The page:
Before I get into the fourth installment of An In-depth Look at Poaching, I must apologize for releasing it so late. The truth is, this installment is on a heavy topic, one that is hard to write and read about. So far, I've focused on the impact poaching has on the elephant populations, but in this blog I'm focusing on the human impact of poaching: terrorism.
At first it may seem unlikely that terrorism and poaching are related, but they actually have a direct link: poaching funds terrorism. Now to be clear, I'm not claiming that all terrorist groups are also elephant killers; however, it is widely known in Africa that at least three groups have been able to fund their efforts through the illegal ivory trade.
Poaching and Terrorism
As you may already know, there is a direct link between terrorist groups and poaching. In fact, several groups have created an income of around $600,000 a month from the illegal ivory trade. This funding supports their acts across the globe, but is often concentrated in Africa. Groups like al-Shabaab and Boko Haram have been able to expand their efforts due to the new income they receive from poaching.
The Lord's Resistance Army (LRA) uses ivory as a means of financing their rebel movement. The group was rumored to be dwindling in 2014, but by getting involved in ivory poaching, they've been given a new life.
To read a great in-depth piece about poaching and terrorism, check out National Geographic's story about it.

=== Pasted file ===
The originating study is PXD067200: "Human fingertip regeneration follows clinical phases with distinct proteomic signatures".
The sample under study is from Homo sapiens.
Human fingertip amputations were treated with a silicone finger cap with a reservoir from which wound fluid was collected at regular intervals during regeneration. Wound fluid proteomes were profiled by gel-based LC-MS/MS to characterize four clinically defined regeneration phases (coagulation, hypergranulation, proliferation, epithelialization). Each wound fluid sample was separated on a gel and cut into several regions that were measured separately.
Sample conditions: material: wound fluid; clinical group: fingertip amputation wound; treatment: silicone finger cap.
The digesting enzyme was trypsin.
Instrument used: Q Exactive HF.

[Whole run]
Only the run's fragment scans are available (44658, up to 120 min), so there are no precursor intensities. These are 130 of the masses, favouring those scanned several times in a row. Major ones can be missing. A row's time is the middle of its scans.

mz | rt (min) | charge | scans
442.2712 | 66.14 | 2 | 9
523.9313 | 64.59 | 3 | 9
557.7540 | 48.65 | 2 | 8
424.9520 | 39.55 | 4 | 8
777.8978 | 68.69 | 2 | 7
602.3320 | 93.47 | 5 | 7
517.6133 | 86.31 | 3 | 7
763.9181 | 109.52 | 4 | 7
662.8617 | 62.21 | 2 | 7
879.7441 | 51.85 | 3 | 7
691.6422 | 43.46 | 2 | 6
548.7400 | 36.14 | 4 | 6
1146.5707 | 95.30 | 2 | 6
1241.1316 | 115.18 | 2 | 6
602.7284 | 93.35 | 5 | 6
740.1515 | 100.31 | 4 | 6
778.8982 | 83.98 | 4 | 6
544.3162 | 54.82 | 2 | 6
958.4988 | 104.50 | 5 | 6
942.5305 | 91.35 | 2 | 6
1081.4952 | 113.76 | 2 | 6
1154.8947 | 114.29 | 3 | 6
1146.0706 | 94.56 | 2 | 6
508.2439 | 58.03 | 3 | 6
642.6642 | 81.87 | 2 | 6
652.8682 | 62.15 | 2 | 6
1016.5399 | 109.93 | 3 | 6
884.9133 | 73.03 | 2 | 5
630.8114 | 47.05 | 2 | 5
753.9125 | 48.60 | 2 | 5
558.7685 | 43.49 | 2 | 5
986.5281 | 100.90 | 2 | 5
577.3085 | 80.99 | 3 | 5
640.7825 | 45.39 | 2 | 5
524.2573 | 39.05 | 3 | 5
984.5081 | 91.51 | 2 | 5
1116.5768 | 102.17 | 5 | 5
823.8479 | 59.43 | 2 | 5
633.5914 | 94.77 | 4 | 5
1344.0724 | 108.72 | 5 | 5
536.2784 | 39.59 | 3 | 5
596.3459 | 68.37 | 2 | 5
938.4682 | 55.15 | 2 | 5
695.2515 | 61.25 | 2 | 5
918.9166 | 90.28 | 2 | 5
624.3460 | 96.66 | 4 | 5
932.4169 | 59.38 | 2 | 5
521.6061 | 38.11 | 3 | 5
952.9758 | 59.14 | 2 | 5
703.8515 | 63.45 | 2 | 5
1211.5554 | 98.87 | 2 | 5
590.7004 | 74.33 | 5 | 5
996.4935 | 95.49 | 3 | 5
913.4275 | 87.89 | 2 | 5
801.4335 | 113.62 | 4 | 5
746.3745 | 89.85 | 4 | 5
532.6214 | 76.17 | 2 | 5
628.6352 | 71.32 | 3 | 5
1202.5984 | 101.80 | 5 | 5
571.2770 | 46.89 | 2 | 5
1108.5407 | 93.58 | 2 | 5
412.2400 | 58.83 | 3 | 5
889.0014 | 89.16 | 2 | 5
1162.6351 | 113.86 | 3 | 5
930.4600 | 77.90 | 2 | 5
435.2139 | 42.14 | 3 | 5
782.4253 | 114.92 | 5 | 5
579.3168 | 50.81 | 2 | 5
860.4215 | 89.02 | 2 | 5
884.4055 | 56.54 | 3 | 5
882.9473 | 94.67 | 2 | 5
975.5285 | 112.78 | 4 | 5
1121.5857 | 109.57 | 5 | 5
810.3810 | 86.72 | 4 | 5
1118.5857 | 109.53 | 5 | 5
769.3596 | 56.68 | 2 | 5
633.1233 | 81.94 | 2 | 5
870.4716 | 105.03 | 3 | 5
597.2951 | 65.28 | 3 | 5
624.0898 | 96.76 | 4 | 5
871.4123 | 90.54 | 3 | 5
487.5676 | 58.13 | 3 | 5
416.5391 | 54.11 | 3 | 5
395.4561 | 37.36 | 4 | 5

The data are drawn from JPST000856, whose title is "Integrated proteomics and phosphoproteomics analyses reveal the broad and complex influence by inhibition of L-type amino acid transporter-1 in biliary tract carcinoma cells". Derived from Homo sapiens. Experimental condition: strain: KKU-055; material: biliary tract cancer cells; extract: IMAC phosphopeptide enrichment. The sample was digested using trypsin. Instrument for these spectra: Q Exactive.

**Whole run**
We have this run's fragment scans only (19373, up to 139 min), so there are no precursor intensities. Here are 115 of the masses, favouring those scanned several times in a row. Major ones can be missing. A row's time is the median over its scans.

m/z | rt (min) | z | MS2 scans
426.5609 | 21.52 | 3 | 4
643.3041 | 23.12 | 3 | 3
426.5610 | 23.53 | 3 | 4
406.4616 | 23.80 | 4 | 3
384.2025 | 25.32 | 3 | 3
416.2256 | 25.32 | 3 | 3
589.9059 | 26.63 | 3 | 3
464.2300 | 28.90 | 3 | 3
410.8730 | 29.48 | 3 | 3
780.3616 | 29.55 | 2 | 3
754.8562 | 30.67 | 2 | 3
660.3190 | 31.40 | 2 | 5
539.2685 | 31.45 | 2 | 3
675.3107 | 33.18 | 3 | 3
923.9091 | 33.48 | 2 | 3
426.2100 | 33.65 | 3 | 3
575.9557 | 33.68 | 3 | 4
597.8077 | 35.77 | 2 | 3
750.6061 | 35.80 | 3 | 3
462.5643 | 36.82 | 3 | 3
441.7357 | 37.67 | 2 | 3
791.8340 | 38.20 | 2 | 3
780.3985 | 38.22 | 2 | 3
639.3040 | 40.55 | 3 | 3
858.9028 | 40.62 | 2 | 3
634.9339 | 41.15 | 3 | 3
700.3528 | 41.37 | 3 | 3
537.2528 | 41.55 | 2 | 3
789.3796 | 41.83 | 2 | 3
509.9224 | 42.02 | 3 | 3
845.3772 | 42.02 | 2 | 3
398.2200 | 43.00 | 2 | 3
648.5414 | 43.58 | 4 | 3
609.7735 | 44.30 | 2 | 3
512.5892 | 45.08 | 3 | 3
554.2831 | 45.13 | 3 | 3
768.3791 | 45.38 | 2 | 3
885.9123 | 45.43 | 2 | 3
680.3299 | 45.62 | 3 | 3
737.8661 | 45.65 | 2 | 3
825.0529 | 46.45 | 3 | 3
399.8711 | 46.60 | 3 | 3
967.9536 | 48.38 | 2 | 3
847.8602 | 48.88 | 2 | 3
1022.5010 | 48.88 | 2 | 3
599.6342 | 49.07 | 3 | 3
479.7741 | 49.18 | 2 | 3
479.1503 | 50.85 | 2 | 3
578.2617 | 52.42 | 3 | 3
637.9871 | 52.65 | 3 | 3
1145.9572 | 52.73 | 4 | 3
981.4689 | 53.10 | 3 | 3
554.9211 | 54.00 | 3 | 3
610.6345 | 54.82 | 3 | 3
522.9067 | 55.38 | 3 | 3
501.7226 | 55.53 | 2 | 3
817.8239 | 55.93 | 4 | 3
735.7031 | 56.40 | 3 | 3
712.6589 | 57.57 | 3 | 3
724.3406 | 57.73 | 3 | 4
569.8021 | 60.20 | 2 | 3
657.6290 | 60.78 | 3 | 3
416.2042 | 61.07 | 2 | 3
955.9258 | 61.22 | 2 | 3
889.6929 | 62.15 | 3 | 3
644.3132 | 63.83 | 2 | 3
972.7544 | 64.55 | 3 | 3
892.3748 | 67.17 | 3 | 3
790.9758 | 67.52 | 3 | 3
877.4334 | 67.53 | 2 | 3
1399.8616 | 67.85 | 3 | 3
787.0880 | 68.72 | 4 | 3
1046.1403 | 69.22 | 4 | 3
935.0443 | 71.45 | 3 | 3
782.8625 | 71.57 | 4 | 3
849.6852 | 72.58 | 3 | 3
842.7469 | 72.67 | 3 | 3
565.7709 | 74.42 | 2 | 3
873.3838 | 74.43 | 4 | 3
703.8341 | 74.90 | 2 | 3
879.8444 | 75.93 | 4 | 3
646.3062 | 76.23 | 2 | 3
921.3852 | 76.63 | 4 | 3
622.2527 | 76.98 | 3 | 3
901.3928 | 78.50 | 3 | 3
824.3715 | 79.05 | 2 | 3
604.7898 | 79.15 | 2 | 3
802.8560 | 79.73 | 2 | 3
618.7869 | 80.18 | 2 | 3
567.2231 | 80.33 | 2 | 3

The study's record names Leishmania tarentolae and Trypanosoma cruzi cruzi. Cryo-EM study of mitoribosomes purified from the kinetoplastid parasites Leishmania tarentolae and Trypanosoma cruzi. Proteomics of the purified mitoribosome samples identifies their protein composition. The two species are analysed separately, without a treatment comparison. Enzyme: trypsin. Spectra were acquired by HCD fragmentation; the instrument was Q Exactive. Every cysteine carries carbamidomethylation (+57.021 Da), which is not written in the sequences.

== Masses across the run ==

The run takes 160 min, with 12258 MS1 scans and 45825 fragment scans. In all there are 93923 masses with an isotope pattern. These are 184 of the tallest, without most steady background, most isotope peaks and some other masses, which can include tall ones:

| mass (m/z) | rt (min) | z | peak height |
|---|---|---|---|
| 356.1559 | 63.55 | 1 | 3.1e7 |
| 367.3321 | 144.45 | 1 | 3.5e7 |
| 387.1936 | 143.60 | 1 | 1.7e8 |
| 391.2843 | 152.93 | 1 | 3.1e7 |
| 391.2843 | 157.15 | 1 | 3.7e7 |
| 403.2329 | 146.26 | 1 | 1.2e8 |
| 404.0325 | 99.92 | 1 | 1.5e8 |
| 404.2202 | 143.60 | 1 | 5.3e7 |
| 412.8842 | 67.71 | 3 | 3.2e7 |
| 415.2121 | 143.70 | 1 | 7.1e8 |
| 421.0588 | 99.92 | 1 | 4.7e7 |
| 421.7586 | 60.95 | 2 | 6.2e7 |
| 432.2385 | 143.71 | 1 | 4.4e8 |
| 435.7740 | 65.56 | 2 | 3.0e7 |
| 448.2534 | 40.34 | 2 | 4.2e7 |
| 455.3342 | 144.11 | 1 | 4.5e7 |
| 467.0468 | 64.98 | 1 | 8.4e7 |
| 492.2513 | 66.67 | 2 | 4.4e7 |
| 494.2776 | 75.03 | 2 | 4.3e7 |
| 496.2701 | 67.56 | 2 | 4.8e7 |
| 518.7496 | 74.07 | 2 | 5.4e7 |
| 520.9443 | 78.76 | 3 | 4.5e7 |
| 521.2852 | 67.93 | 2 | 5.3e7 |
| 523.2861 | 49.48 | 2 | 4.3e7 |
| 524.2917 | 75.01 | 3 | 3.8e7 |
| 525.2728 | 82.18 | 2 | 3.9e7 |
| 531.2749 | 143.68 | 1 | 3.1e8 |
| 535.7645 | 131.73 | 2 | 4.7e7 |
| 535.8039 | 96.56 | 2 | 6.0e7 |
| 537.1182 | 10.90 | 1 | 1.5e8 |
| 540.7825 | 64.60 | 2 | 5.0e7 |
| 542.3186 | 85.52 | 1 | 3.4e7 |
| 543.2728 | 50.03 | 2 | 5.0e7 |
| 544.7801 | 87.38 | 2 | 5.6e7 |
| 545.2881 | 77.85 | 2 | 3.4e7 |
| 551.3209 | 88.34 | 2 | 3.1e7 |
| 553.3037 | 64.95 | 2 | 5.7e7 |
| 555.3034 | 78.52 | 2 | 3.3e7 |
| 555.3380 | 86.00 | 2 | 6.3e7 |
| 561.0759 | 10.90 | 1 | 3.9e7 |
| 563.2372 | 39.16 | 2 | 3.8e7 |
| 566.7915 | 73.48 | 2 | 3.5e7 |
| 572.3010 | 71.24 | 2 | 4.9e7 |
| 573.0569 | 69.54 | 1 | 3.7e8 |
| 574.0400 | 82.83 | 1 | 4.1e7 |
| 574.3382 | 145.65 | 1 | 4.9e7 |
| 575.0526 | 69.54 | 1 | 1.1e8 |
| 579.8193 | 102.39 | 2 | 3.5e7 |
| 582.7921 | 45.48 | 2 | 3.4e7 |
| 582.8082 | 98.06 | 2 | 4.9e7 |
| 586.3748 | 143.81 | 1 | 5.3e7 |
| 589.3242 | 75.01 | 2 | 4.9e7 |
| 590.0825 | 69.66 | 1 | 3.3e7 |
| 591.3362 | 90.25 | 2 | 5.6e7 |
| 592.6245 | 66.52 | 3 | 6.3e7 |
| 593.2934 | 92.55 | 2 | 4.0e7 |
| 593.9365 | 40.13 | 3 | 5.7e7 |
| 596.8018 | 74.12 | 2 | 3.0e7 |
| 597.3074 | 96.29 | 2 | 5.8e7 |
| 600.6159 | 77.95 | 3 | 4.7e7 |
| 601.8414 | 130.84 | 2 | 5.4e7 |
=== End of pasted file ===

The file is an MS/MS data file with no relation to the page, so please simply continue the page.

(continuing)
Terrorism and Slavery
Poaching destroys many lives, not just by killing, but by enslaving. Dozens, if not hundreds of children are captured from their families and turned into child soldiers, forced to commit the very acts they suffered at the hands of terrorist groups.
One such group, the notorious Lord's Resistance Army (LRA), has enslaved thousands of children over the years, turning young boys into guerilla fighters and girls into sex and labor slaves, according to globalsecurity.org.
While some former child soldiers are lucky to escape these groups, their lives do not improve immediately. Because of the hatred toward terrorist groups, the ex-soldiers are excluded and shunned, seen as brutal killers instead of the victims they are. This makes it hard for they and their families to fully integrate back into society, and many spend the rest of their lives battling prejudice and poverty.
Because poaching has risen to such a catastrophic level, rangers and anti-poaching units are forming across Africa. But while their main focus is to protect the wildlife, rangers are increasingly responsible for the human neighbors of national parks and reserves. Terrorist and rebellion groups are harassing almost every African native, whether human or pachyderm, which makes protecting everyone difficult.
Protection against terrorism is not only a concern in Africa, it's a global issue. When terrorist groups are funded by the ivory trade, their efforts grow. When their efforts grow, so does their access to other continents and countries. In the United States, our fear of terrorism has become very real; not a day goes by that we aren't affected by 9/11 or related incidents.
So, what can we do?
Here in America we're not able to directly prevent poachers from killing elephants. We can't take away their guns, arrest them or crash their camps. But we can hit them where it hurts the most- the marketplace.
Since terrorists are gaining money from the ivory trade, let's go #ivoryfree. Let's say no to ivory products, pass anti-ivory legislation in our states and kick wildlife trade out of America for good. We may not be able to stop that bullet directly, but we can take away the gun.
Kerry Skiff is a conservation advocate and recent journalism graduate of Northern Kentucky University. She follows the ivory trade around the world, and uses her voice to educate Americans about their role in animal conservation.